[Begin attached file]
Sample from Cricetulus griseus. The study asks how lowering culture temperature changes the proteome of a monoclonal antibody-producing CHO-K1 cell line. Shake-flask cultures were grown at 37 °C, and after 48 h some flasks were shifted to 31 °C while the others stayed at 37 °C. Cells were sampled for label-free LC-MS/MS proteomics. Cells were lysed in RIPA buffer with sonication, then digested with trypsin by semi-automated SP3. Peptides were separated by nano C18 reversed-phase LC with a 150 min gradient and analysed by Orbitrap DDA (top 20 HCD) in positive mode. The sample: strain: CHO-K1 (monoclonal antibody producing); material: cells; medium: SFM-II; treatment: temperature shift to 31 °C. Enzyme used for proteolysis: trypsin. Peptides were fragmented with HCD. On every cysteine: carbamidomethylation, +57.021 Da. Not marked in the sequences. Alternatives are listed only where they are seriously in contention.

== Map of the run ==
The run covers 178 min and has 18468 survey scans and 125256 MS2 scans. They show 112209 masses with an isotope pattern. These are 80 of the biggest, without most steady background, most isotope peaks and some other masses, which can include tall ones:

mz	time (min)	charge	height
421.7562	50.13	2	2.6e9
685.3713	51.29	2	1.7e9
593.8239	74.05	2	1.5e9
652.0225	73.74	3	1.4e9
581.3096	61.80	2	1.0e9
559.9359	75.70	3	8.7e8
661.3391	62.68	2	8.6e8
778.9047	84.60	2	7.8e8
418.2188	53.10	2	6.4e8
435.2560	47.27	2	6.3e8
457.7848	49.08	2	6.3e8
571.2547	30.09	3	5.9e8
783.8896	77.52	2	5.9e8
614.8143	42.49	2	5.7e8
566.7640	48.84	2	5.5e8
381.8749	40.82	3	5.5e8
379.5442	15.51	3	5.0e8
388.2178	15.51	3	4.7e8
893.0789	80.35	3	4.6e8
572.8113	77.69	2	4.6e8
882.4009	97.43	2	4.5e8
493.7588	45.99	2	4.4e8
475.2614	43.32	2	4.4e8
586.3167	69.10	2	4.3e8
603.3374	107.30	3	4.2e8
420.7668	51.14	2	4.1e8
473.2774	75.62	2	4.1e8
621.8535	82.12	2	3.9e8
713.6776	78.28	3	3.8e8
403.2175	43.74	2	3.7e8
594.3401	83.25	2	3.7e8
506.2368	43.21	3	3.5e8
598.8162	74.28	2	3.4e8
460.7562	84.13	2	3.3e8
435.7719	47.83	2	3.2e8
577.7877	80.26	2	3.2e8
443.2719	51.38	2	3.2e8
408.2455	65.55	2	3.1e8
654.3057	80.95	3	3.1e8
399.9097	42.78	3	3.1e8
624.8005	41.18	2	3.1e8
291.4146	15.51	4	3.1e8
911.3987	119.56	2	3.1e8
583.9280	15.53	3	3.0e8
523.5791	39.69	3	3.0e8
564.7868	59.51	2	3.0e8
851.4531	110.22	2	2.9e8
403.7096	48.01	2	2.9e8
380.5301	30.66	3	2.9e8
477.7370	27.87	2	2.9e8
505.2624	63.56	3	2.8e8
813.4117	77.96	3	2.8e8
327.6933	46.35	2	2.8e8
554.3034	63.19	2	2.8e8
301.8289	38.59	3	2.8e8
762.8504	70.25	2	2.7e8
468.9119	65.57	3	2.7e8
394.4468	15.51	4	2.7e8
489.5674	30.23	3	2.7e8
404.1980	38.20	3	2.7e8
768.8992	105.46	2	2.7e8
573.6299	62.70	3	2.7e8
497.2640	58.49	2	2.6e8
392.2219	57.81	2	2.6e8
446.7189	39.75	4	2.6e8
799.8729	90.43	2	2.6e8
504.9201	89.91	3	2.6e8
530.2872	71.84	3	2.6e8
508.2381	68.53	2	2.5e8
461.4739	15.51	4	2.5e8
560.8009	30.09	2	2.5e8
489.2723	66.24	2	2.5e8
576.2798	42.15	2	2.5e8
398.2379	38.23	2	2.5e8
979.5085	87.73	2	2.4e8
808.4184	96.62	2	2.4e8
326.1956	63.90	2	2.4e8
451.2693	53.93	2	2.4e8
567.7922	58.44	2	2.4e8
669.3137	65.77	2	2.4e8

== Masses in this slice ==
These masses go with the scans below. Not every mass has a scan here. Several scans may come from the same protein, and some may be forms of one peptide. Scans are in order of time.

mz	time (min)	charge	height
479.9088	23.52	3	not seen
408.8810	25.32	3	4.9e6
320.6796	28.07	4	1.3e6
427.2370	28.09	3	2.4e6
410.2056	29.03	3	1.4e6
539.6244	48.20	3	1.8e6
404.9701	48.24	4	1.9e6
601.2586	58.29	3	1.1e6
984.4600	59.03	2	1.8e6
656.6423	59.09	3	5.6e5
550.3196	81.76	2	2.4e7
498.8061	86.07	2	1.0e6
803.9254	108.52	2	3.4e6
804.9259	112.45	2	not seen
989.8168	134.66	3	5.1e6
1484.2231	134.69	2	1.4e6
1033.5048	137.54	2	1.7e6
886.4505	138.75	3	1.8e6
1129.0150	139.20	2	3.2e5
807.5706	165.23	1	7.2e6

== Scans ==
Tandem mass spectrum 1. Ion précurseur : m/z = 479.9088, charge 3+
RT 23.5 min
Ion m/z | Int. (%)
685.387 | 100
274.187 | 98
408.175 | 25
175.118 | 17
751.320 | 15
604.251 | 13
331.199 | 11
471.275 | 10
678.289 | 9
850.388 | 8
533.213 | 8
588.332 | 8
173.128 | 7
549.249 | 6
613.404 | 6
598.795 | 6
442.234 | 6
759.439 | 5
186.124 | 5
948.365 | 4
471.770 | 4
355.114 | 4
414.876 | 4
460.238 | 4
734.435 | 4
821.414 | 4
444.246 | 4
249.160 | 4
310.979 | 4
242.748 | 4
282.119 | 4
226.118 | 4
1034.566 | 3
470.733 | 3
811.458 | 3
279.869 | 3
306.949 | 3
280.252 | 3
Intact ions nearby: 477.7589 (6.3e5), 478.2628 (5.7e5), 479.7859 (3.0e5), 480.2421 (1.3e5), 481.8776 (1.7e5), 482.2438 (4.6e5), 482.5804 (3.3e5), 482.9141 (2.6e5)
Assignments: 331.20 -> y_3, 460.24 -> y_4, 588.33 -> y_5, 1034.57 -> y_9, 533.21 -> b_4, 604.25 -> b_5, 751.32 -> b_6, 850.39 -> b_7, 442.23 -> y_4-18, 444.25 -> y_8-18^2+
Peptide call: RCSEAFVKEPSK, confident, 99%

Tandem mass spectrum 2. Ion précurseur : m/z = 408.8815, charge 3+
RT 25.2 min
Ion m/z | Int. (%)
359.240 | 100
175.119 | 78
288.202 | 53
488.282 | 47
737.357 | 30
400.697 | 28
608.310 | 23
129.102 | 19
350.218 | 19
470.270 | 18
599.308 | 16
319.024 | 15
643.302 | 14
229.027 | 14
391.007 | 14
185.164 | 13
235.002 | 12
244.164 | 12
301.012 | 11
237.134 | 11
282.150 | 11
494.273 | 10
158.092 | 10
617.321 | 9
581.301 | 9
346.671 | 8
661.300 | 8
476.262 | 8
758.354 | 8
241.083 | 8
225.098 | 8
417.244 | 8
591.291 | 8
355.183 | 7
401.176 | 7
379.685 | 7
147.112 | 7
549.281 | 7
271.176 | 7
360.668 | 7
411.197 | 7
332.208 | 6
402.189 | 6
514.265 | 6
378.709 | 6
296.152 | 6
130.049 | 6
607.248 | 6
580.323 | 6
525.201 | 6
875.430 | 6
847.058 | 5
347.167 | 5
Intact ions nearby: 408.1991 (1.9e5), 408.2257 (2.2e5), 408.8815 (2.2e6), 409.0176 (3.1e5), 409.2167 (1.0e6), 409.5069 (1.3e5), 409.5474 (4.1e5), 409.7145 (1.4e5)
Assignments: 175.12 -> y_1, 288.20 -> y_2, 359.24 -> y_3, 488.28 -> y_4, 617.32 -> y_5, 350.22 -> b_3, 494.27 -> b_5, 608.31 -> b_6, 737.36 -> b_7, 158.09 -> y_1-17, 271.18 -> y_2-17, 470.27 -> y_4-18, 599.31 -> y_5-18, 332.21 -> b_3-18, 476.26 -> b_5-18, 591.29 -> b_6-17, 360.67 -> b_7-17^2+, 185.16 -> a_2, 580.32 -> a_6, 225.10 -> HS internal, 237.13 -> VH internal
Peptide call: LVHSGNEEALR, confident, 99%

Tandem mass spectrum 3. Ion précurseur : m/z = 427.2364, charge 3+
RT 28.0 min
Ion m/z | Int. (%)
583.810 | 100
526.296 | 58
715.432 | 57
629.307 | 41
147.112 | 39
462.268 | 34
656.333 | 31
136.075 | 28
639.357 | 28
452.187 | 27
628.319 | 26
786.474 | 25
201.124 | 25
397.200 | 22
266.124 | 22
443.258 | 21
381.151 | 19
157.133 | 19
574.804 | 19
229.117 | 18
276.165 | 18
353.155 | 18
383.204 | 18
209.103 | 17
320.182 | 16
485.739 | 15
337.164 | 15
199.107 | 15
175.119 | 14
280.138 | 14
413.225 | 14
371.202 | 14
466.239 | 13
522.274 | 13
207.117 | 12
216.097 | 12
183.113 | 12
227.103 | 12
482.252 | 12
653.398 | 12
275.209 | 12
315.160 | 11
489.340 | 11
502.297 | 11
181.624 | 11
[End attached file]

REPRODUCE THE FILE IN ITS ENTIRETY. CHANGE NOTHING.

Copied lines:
Sample from Cricetulus griseus. The study asks how lowering culture temperature changes the proteome of a monoclonal antibody-producing CHO-K1 cell line. Shake-flask cultures were grown at 37 °C, and after 48 h some flasks were shifted to 31 °C while the others stayed at 37 °C. Cells were sampled for label-free LC-MS/MS proteomics. Cells were lysed in RIPA buffer with sonication, then digested with trypsin by semi-automated SP3. Peptides were separated by nano C18 reversed-phase LC with a 150 min gradient and analysed by Orbitrap DDA (top 20 HCD) in positive mode. The sample: strain: CHO-K1 (monoclonal antibody producing); material: cells; medium: SFM-II; treatment: temperature shift to 31 °C. Enzyme used for proteolysis: trypsin. Peptides were fragmented with HCD. On every cysteine: carbamidomethylation, +57.021 Da. Not marked in the sequences. Alternatives are listed only where they are seriously in contention.

== Map of the run ==
The run covers 178 min and has 18468 survey scans and 125256 MS2 scans. They show 112209 masses with an isotope pattern. These are 80 of the biggest, without most steady background, most isotope peaks and some other masses, which can include tall ones:

mz	time (min)	charge	height
421.7562	50.13	2	2.6e9
685.3713	51.29	2	1.7e9
593.8239	74.05	2	1.5e9
652.0225	73.74	3	1.4e9
581.3096	61.80	2	1.0e9
559.9359	75.70	3	8.7e8
661.3391	62.68	2	8.6e8
778.9047	84.60	2	7.8e8
418.2188	53.10	2	6.4e8
435.2560	47.27	2	6.3e8
457.7848	49.08	2	6.3e8
571.2547	30.09	3	5.9e8
783.8896	77.52	2	5.9e8
614.8143	42.49	2	5.7e8
566.7640	48.84	2	5.5e8
381.8749	40.82	3	5.5e8
379.5442	15.51	3	5.0e8
388.2178	15.51	3	4.7e8
893.0789	80.35	3	4.6e8
572.8113	77.69	2	4.6e8
882.4009	97.43	2	4.5e8
493.7588	45.99	2	4.4e8
475.2614	43.32	2	4.4e8
586.3167	69.10	2	4.3e8
603.3374	107.30	3	4.2e8
420.7668	51.14	2	4.1e8
473.2774	75.62	2	4.1e8
621.8535	82.12	2	3.9e8
713.6776	78.28	3	3.8e8
403.2175	43.74	2	3.7e8
594.3401	83.25	2	3.7e8
506.2368	43.21	3	3.5e8
598.8162	74.28	2	3.4e8
460.7562	84.13	2	3.3e8
435.7719	47.83	2	3.2e8
577.7877	80.26	2	3.2e8
443.2719	51.38	2	3.2e8
408.2455	65.55	2	3.1e8
654.3057	80.95	3	3.1e8
399.9097	42.78	3	3.1e8
624.8005	41.18	2	3.1e8
291.4146	15.51	4	3.1e8
911.3987	119.56	2	3.1e8
583.9280	15.53	3	3.0e8
523.5791	39.69	3	3.0e8
564.7868	59.51	2	3.0e8
851.4531	110.22	2	2.9e8
403.7096	48.01	2	2.9e8
380.5301	30.66	3	2.9e8
477.7370	27.87	2	2.9e8
505.2624	63.56	3	2.8e8
813.4117	77.96	3	2.8e8
327.6933	46.35	2	2.8e8
554.3034	63.19	2	2.8e8
301.8289	38.59	3	2.8e8
762.8504	70.25	2	2.7e8
468.9119	65.57	3	2.7e8
394.4468	15.51	4	2.7e8
489.5674	30.23	3	2.7e8
404.1980	38.20	3	2.7e8
768.8992	105.46	2	2.7e8
573.6299	62.70	3	2.7e8
497.2640	58.49	2	2.6e8
392.2219	57.81	2	2.6e8
446.7189	39.75	4	2.6e8
799.8729	90.43	2	2.6e8
504.9201	89.91	3	2.6e8
530.2872	71.84	3	2.6e8
508.2381	68.53	2	2.5e8
461.4739	15.51	4	2.5e8
560.8009	30.09	2	2.5e8
489.2723	66.24	2	2.5e8
576.2798	42.15	2	2.5e8
398.2379	38.23	2	2.5e8
979.5085	87.73	2	2.4e8
808.4184	96.62	2	2.4e8
326.1956	63.90	2	2.4e8
451.2693	53.93	2	2.4e8
567.7922	58.44	2	2.4e8
669.3137	65.77	2	2.4e8

== Masses in this slice ==
These masses go with the scans below. Not every mass has a scan here. Several scans may come from the same protein, and some may be forms of one peptide. Scans are in order of time.

mz	time (min)	charge	height
479.9088	23.52	3	not seen
408.8810	25.32	3	4.9e6
320.6796	28.07	4	1.3e6
427.2370	28.09	3	2.4e6
410.2056	29.03	3	1.4e6
539.6244	48.20	3	1.8e6
404.9701	48.24	4	1.9e6
601.2586	58.29	3	1.1e6
984.4600	59.03	2	1.8e6
656.6423	59.09	3	5.6e5
550.3196	81.76	2	2.4e7
498.8061	86.07	2	1.0e6
803.9254	108.52	2	3.4e6
804.9259	112.45	2	not seen
989.8168	134.66	3	5.1e6
1484.2231	134.69	2	1.4e6
1033.5048	137.54	2	1.7e6
886.4505	138.75	3	1.8e6
1129.0150	139.20	2	3.2e5
807.5706	165.23	1	7.2e6

== Scans ==
Tandem mass spectrum 1. Ion précurseur : m/z = 479.9088, charge 3+
RT 23.5 min
Ion m/z | Int. (%)
685.387 | 100
274.187 | 98
408.175 | 25
175.118 | 17
751.320 | 15
604.251 | 13
331.199 | 11
471.275 | 10
678.289 | 9
850.388 | 8
533.213 | 8
588.332 | 8
173.128 | 7
549.249 | 6
613.404 | 6
598.795 | 6
442.234 | 6
759.439 | 5
186.124 | 5
948.365 | 4
471.770 | 4
355.114 | 4
414.876 | 4
460.238 | 4
734.435 | 4
821.414 | 4
444.246 | 4
249.160 | 4
310.979 | 4
242.748 | 4
282.119 | 4
226.118 | 4
1034.566 | 3
470.733 | 3
811.458 | 3
279.869 | 3
306.949 | 3
280.252 | 3
Intact ions nearby: 477.7589 (6.3e5), 478.2628 (5.7e5), 479.7859 (3.0e5), 480.2421 (1.3e5), 481.8776 (1.7e5), 482.2438 (4.6e5), 482.5804 (3.3e5), 482.9141 (2.6e5)
Assignments: 331.20 -> y_3, 460.24 -> y_4, 588.33 -> y_5, 1034.57 -> y_9, 533.21 -> b_4, 604.25 -> b_5, 751.32 -> b_6, 850.39 -> b_7, 442.23 -> y_4-18, 444.25 -> y_8-18^2+
Peptide call: RCSEAFVKEPSK, confident, 99%

Tandem mass spectrum 2. Ion précurseur : m/z = 408.8815, charge 3+
RT 25.2 min
Ion m/z | Int. (%)
359.240 | 100
175.119 | 78
288.202 | 53
488.282 | 47
737.357 | 30
400.697 | 28
608.310 | 23
129.102 | 19
350.218 | 19
470.270 | 18
599.308 | 16
319.024 | 15
643.302 | 14
229.027 | 14
391.007 | 14
185.164 | 13
235.002 | 12
244.164 | 12
301.012 | 11
237.134 | 11
282.150 | 11
494.273 | 10
158.092 | 10
617.321 | 9
581.301 | 9
346.671 | 8
661.300 | 8
476.262 | 8
758.354 | 8
241.083 | 8
225.098 | 8
417.244 | 8
591.291 | 8
355.183 | 7
401.176 | 7
379.685 | 7
147.112 | 7
549.281 | 7
271.176 | 7
360.668 | 7
411.197 | 7
332.208 | 6
402.189 | 6
514.265 | 6
378.709 | 6
296.152 | 6
130.049 | 6
607.248 | 6
580.323 | 6
525.201 | 6
875.430 | 6
847.058 | 5
347.167 | 5
Intact ions nearby: 408.1991 (1.9e5), 408.2257 (2.2e5), 408.8815 (2.2e6), 409.0176 (3.1e5), 409.2167 (1.0e6), 409.5069 (1.3e5), 409.5474 (4.1e5), 409.7145 (1.4e5)
Assignments: 175.12 -> y_1, 288.20 -> y_2, 359.24 -> y_3, 488.28 -> y_4, 617.32 -> y_5, 350.22 -> b_3, 494.27 -> b_5, 608.31 -> b_6, 737.36 -> b_7, 158.09 -> y_1-17, 271.18 -> y_2-17, 470.27 -> y_4-18, 599.31 -> y_5-18, 332.21 -> b_3-18, 476.26 -> b_5-18, 591.29 -> b_6-17, 360.67 -> b_7-17^2+, 185.16 -> a_2, 580.32 -> a_6, 225.10 -> HS internal, 237.13 -> VH internal
Peptide call: LVHSGNEEALR, confident, 99%

Tandem mass spectrum 3. Ion précurseur : m/z = 427.2364, charge 3+
RT 28.0 min
Ion m/z | Int. (%)
583.810 | 100
526.296 | 58
715.432 | 57
629.307 | 41
147.112 | 39
462.268 | 34
656.333 | 31
136.075 | 28
639.357 | 28
452.187 | 27
628.319 | 26
786.474 | 25
201.124 | 25
397.200 | 22
266.124 | 22
443.258 | 21
381.151 | 19
157.133 | 19
574.804 | 19
229.117 | 18
276.165 | 18
353.155 | 18
383.204 | 18
209.103 | 17
320.182 | 16
485.739 | 15
337.164 | 15
199.107 | 15
175.119 | 14
280.138 | 14
413.225 | 14
371.202 | 14
466.239 | 13
522.274 | 13
207.117 | 12
216.097 | 12
183.113 | 12
227.103 | 12
482.252 | 12
653.398 | 12
275.209 | 12
315.160 | 11
489.340 | 11
502.297 | 11
181.624 | 11